“Frequently the voice of the masses is nothing but farts,” noted a radio program director during a panel at the CMJ Music Marathon and MusicFest '95, held in New York last week. The convention drew the usual assortment of musicians, indie proprietors, industry leeches, and, most amusing, swarms of college radio leeches-in-training, eagerly blowing off their first week of classes. The original goal of the festival was to get as much unheard music out there as possible, but now that everyone wants a piece of the “alternative” pie, the question has largely become one of reorganization. Sparks flew freely, if your idea of fireworks is an intense discussion on whether college radio should play Bush.
“The Almighty Speak,” a panel on MTV and VH1, demonstrated the odd state of affairs in today's alterna-friendly landscape. MCA's Mike Jacobs and Matt Pinfield, an MTV exec, congratulated themselves on knowing about Rancid way back when; Geffen's video promotions director praised Beavis and Butt-head for breaking White Zombie; and the fuming indie hordes shot questions. As to why MTV plays so few artists from independent labels, Pinfield kept a straight face while claiming that label affiliation doesn't matter, as long as a video is “good.”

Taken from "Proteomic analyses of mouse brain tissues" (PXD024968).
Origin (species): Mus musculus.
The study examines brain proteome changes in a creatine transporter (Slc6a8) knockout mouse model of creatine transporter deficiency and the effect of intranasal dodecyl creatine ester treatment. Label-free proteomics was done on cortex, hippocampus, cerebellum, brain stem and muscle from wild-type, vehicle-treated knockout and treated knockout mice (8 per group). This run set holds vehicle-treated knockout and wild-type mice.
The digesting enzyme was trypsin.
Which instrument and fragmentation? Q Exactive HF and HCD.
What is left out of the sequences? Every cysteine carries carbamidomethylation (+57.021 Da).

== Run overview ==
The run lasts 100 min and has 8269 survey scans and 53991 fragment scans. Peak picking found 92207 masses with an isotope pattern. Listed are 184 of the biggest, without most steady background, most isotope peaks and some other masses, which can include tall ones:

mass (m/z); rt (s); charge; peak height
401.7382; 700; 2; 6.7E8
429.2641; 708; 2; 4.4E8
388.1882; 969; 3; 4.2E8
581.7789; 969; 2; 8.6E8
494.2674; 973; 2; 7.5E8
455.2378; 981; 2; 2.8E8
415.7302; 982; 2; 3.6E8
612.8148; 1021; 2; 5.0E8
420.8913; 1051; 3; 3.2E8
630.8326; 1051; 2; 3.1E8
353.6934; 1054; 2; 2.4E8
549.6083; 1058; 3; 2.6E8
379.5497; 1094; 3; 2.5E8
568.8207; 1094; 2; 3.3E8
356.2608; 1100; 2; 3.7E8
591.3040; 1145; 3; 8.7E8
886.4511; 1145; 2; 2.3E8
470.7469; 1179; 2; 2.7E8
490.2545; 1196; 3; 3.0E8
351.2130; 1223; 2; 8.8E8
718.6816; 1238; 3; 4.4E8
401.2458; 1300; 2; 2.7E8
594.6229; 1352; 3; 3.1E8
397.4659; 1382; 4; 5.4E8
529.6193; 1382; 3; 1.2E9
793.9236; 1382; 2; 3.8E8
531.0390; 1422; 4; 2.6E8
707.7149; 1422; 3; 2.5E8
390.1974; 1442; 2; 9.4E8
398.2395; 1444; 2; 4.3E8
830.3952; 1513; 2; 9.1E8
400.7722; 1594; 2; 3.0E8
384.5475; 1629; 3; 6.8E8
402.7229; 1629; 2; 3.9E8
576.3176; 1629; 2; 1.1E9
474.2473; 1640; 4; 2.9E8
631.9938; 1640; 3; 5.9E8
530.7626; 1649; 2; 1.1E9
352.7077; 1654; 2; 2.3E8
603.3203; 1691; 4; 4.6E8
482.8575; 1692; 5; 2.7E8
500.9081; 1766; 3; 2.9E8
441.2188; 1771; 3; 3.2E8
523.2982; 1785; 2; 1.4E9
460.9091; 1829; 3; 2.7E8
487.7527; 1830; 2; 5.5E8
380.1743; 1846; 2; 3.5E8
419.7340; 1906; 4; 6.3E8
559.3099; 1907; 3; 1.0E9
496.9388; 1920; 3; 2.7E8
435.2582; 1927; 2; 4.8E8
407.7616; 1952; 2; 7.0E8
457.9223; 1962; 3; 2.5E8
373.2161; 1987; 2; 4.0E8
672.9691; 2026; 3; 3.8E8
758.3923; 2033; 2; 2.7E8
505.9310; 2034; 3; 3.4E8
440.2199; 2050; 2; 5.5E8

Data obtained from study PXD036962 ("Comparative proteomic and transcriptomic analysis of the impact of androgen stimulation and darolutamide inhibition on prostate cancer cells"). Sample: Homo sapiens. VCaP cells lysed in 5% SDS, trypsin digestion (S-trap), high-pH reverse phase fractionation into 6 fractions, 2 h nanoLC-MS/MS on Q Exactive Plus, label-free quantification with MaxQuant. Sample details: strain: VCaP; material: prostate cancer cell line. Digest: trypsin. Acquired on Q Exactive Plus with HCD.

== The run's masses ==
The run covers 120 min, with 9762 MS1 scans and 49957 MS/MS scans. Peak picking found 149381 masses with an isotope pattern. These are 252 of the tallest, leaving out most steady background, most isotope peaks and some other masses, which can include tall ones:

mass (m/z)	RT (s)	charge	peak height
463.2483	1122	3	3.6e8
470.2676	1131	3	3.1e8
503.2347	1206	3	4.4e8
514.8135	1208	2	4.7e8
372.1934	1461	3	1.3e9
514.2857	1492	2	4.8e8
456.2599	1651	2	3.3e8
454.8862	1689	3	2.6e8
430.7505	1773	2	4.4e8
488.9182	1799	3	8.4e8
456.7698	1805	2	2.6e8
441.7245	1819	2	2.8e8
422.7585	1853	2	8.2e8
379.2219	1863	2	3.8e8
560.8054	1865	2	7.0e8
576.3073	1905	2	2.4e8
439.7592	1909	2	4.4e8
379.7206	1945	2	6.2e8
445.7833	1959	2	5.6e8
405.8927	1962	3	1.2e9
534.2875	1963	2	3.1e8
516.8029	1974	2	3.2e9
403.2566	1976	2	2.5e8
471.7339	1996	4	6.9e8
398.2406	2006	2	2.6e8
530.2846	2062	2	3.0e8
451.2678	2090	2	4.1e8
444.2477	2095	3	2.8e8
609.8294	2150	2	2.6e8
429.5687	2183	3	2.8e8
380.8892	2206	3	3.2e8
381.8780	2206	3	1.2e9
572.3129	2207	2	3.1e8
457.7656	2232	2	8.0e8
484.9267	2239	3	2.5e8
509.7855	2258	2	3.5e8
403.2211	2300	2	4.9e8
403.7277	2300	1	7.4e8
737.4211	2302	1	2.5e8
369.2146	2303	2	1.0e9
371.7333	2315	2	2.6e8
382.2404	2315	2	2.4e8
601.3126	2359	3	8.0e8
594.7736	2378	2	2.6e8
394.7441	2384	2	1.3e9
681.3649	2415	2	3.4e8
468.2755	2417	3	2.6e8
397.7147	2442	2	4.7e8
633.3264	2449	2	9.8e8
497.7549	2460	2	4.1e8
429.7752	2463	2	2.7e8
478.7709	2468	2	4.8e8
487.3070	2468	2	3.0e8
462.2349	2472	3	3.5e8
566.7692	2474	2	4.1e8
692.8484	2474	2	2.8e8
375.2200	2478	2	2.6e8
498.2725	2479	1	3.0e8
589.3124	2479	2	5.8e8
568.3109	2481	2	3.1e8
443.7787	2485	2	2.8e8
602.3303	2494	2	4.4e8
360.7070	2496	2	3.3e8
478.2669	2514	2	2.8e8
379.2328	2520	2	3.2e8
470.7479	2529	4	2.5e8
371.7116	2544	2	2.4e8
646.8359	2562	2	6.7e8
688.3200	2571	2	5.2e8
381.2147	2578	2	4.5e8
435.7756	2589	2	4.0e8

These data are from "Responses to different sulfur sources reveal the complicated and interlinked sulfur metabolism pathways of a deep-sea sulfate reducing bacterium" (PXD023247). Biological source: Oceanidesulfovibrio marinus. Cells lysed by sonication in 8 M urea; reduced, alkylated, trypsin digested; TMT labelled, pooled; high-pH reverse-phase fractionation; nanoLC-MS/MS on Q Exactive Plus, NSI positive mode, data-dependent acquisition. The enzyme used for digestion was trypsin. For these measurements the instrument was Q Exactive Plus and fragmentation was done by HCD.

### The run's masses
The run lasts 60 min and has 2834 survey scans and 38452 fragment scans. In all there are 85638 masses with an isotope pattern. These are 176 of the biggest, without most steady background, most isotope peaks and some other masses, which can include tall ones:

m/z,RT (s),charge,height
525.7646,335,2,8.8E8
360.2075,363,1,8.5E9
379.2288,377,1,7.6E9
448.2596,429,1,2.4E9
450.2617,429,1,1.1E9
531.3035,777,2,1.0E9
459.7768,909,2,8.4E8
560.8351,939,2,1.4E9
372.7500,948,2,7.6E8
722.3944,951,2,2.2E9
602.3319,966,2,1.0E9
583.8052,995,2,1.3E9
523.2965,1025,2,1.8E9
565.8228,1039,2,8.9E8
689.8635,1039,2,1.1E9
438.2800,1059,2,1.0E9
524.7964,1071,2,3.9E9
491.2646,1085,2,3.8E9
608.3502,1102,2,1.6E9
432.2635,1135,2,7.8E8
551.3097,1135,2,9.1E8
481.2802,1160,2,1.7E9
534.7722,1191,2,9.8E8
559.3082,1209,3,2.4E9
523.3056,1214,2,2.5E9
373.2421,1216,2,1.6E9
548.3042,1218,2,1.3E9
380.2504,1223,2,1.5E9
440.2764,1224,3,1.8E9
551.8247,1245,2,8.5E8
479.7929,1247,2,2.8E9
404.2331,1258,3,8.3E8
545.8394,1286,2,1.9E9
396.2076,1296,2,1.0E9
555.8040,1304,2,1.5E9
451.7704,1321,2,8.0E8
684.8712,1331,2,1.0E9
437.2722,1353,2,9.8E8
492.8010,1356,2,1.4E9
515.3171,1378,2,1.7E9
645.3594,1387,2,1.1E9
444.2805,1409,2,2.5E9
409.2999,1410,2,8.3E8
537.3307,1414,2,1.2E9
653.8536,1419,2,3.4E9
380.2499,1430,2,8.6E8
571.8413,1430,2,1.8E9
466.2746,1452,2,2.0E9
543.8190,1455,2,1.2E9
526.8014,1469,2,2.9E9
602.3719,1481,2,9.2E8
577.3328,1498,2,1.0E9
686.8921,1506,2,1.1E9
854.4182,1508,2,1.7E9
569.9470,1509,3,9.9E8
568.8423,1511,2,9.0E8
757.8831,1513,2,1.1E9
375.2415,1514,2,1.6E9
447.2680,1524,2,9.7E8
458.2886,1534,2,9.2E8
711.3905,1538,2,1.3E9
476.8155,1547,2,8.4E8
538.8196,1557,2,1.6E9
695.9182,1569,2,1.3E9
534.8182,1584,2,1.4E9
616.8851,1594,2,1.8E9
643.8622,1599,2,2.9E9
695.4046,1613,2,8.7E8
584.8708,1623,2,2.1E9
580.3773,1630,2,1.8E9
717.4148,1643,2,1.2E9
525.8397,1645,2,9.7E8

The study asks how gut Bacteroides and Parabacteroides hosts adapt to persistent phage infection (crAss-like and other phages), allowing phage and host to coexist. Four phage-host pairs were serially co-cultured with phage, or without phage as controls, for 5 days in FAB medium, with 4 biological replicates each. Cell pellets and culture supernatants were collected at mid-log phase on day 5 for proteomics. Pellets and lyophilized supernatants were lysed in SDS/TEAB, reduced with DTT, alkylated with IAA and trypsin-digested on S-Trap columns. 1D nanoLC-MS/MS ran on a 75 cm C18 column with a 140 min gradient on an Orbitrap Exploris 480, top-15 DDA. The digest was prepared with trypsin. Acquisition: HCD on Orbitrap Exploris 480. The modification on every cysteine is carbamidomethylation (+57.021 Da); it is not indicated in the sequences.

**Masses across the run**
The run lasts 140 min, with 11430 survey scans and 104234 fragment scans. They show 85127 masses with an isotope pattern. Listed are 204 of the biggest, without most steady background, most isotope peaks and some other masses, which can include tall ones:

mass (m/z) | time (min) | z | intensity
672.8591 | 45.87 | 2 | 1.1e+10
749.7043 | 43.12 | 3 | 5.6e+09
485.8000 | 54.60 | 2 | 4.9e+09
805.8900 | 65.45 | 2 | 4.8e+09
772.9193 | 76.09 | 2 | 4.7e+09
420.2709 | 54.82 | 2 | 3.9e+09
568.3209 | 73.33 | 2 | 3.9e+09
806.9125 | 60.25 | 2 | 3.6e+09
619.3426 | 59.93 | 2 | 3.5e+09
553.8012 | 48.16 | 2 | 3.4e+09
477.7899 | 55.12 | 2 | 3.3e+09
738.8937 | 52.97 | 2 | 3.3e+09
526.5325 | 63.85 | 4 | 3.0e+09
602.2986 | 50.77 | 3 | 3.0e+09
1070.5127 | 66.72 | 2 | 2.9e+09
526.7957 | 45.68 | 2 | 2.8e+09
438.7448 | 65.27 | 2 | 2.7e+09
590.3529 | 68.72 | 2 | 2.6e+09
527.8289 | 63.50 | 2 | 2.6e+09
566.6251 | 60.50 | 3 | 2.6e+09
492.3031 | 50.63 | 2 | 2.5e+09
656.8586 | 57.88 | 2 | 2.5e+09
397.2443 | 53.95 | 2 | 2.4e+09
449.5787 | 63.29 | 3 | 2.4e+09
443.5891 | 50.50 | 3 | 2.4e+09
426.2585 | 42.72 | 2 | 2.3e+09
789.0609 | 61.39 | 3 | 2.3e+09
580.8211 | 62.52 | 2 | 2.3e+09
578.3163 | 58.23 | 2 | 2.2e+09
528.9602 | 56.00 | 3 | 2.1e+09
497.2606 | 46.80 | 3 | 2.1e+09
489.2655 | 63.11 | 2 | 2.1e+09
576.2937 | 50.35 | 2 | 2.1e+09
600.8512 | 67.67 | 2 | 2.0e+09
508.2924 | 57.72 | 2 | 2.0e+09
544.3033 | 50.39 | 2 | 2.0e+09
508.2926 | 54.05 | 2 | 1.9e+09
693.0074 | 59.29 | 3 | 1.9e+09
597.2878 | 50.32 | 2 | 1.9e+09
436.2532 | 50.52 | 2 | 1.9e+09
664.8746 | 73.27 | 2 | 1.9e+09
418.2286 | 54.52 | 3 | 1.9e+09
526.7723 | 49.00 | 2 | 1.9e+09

“Can I ask you a question?” Jacobs interrupted, pointing at his interrogator. “Does your TV have an off button? Use it.” Such a disingenuous attitude seemed like business as usual, though the debate gained momentum when people aired the familiar complaint that MTV doesn't seem to play much of any music anymore. Linda Ferrando of Atlantic pointed out that MTV is not only a high roller in the music industry, but also within the world of TV networks, and therefore subject to the ratings game. Think about asking one of the largest institutions in the broadcast communications industry to take a chance on a “good” indie band, and the problems become evident.
Fortunately, the festival also showcased more than 400 live acts, the best of which made these petty debates irrelevant. For Silkworm, a ghettoizing prefix like “indie” seems insulting; these Seattlites might be the finest rock band of the moment. The strong Bay Area presence ranged from Paula Frazer's haunting ballads to an especially punchy Barbara Manning and Portashrine's crowd-pleasing romp through Gary Numan's “Are 'Friends' Electric?” Tricky's closing-night show was the biggest draw, as he and his band spun out sinister songs that suggested a desperate hunt for identity in a ravaged postindustrial landscape — as fitting a metaphor for the festival as any.
By Greg Milner